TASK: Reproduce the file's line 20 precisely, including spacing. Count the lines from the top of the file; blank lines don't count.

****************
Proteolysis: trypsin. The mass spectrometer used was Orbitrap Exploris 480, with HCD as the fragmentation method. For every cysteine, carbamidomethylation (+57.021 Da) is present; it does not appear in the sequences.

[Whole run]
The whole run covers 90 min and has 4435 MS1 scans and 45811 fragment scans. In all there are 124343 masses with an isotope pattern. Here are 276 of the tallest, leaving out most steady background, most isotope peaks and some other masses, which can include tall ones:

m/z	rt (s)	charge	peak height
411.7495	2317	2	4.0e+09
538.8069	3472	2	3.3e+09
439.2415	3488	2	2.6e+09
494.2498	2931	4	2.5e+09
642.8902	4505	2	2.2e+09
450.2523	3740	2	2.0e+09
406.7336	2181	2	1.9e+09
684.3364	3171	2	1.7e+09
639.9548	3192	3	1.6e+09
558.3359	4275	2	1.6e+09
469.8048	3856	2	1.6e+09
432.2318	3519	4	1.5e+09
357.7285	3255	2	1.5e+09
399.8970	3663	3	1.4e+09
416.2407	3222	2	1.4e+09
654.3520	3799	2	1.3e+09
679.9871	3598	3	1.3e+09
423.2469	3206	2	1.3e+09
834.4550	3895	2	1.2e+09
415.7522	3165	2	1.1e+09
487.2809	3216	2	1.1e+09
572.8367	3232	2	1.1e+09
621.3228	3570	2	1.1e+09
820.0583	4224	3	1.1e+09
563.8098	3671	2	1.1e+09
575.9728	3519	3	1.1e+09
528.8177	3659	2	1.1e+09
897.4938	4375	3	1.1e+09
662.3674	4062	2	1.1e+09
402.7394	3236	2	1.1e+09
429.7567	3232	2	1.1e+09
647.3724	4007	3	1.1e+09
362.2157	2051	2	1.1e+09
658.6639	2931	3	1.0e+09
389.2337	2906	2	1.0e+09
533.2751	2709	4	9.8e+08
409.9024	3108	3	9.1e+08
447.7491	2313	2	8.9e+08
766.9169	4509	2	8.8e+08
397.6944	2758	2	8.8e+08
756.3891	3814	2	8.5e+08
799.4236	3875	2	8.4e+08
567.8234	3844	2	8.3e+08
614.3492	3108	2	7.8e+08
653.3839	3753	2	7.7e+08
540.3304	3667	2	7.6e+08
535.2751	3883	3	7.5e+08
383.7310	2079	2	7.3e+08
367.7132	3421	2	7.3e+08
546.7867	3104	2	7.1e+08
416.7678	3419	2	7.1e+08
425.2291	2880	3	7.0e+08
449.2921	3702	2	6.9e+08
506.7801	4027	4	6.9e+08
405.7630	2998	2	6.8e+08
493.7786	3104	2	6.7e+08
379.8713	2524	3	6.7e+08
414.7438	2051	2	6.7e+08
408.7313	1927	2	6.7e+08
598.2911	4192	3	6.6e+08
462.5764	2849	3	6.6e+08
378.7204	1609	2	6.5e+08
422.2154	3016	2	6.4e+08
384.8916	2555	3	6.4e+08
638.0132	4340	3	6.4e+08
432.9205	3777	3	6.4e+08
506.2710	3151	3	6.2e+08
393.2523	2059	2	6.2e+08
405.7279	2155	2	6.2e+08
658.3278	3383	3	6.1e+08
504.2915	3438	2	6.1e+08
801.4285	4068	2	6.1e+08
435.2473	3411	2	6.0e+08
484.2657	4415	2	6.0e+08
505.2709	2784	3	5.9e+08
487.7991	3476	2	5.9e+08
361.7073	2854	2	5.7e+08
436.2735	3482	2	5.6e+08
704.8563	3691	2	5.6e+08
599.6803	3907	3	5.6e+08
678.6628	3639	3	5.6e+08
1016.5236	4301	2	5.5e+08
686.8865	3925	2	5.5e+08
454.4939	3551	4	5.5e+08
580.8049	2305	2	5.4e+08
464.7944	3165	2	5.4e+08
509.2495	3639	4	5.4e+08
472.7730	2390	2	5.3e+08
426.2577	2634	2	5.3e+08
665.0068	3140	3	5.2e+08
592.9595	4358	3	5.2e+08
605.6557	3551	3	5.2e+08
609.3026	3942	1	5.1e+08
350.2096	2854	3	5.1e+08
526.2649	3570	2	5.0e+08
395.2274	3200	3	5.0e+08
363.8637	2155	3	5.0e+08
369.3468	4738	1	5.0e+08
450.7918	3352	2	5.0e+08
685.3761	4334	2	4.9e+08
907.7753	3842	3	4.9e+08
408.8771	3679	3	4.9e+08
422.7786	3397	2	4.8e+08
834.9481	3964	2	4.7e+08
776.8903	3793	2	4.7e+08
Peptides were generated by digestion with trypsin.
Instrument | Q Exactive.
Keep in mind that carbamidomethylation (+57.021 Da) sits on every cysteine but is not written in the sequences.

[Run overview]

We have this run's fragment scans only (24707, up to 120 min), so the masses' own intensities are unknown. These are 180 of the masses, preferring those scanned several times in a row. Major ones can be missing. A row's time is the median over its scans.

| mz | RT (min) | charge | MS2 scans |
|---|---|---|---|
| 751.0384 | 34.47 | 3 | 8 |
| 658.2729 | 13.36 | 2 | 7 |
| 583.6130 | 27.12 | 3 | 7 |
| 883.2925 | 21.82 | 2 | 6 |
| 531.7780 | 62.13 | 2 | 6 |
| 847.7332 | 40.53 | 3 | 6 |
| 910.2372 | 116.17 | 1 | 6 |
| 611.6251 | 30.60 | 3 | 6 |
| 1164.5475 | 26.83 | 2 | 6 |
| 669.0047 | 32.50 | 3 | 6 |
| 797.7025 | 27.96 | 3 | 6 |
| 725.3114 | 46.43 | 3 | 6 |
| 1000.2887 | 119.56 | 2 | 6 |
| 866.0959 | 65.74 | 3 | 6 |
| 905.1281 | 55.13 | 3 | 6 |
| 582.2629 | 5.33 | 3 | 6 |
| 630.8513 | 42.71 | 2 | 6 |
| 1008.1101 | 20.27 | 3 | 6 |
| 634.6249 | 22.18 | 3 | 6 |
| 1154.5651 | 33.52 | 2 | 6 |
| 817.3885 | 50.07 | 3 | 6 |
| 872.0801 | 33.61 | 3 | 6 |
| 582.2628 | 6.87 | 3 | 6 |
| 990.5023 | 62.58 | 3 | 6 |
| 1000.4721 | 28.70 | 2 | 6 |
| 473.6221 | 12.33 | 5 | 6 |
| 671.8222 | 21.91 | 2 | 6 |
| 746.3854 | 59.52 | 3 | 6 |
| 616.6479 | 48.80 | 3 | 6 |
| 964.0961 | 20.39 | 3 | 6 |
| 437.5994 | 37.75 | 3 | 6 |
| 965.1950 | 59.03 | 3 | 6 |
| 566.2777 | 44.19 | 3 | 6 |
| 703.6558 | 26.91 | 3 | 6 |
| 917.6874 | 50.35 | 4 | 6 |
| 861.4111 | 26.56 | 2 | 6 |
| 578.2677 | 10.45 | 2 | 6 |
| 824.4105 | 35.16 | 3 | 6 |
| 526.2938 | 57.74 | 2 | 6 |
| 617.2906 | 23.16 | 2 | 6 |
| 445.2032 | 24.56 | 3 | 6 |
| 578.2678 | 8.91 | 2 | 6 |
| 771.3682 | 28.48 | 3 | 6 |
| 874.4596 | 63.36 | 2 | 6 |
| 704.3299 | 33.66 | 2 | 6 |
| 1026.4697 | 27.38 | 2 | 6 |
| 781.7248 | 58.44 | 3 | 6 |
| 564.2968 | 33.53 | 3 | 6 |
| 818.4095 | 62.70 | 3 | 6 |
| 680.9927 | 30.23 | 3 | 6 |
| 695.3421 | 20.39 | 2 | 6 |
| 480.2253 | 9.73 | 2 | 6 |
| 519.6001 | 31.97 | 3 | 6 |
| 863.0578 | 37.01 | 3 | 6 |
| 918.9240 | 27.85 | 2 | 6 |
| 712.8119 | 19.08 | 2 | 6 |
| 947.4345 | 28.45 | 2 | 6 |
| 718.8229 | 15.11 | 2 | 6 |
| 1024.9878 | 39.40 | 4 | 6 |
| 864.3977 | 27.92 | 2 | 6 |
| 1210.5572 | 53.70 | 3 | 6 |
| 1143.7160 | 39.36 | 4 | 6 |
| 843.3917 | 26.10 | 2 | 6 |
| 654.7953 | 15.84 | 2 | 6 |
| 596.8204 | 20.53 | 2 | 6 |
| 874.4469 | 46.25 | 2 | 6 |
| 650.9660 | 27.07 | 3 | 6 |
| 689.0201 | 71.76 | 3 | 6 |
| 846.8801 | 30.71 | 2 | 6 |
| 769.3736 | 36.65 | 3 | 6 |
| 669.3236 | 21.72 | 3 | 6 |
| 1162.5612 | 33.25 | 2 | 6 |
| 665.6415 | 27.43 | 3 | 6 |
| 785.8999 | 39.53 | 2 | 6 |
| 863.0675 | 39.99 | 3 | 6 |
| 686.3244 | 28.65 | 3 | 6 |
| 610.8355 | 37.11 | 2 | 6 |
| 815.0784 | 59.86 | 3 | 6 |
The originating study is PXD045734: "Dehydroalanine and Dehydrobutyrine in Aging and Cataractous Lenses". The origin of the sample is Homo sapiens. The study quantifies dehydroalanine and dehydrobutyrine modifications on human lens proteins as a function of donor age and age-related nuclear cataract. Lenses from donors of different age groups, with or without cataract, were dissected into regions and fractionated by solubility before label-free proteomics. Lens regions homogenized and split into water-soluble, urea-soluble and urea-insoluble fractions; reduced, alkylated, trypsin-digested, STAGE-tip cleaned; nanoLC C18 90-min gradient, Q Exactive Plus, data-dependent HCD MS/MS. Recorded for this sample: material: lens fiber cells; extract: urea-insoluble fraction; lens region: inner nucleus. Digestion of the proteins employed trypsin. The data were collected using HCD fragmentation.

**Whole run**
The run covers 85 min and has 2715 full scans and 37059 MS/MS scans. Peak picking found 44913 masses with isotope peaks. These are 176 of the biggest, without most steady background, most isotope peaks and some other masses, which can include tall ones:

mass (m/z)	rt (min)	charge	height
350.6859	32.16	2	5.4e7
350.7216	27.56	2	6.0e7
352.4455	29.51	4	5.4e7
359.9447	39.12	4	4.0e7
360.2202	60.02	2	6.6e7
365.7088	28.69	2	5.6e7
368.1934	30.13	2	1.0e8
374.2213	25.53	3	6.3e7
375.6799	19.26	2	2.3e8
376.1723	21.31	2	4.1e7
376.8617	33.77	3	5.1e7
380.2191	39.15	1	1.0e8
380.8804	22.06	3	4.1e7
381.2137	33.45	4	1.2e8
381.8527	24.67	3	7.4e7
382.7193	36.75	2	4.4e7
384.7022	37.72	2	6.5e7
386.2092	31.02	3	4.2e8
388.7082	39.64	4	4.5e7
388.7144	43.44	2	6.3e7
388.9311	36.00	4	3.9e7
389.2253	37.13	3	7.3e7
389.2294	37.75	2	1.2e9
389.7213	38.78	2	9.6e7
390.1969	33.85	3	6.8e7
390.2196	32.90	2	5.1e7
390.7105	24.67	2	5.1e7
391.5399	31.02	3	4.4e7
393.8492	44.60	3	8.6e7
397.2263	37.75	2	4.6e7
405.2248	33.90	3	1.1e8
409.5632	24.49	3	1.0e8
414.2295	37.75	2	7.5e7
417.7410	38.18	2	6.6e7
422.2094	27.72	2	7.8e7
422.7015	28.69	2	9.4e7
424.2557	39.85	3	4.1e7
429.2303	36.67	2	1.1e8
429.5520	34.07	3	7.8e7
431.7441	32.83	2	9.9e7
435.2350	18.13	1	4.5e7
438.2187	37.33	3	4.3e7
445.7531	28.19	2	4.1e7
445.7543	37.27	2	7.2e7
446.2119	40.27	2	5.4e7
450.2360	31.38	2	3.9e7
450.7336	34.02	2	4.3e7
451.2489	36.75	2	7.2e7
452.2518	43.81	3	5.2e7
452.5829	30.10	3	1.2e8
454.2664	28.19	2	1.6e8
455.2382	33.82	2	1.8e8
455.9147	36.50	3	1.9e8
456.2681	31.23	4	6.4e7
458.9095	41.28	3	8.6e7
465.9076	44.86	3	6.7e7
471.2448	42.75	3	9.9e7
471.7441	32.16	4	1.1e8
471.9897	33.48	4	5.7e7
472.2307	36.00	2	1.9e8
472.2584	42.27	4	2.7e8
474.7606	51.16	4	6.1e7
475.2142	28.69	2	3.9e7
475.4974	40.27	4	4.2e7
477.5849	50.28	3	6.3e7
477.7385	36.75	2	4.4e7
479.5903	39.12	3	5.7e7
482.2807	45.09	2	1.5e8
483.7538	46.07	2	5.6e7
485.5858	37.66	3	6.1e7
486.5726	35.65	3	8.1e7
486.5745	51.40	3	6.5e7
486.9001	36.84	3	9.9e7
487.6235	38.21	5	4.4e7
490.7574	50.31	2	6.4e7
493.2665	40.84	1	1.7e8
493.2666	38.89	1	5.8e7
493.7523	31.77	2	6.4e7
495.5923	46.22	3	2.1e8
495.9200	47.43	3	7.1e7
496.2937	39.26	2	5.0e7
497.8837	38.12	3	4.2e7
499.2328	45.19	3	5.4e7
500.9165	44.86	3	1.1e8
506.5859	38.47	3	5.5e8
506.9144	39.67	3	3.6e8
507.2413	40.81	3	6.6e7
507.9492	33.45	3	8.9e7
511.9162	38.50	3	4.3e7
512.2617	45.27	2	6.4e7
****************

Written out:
654.3520	3799	2	1.3e+09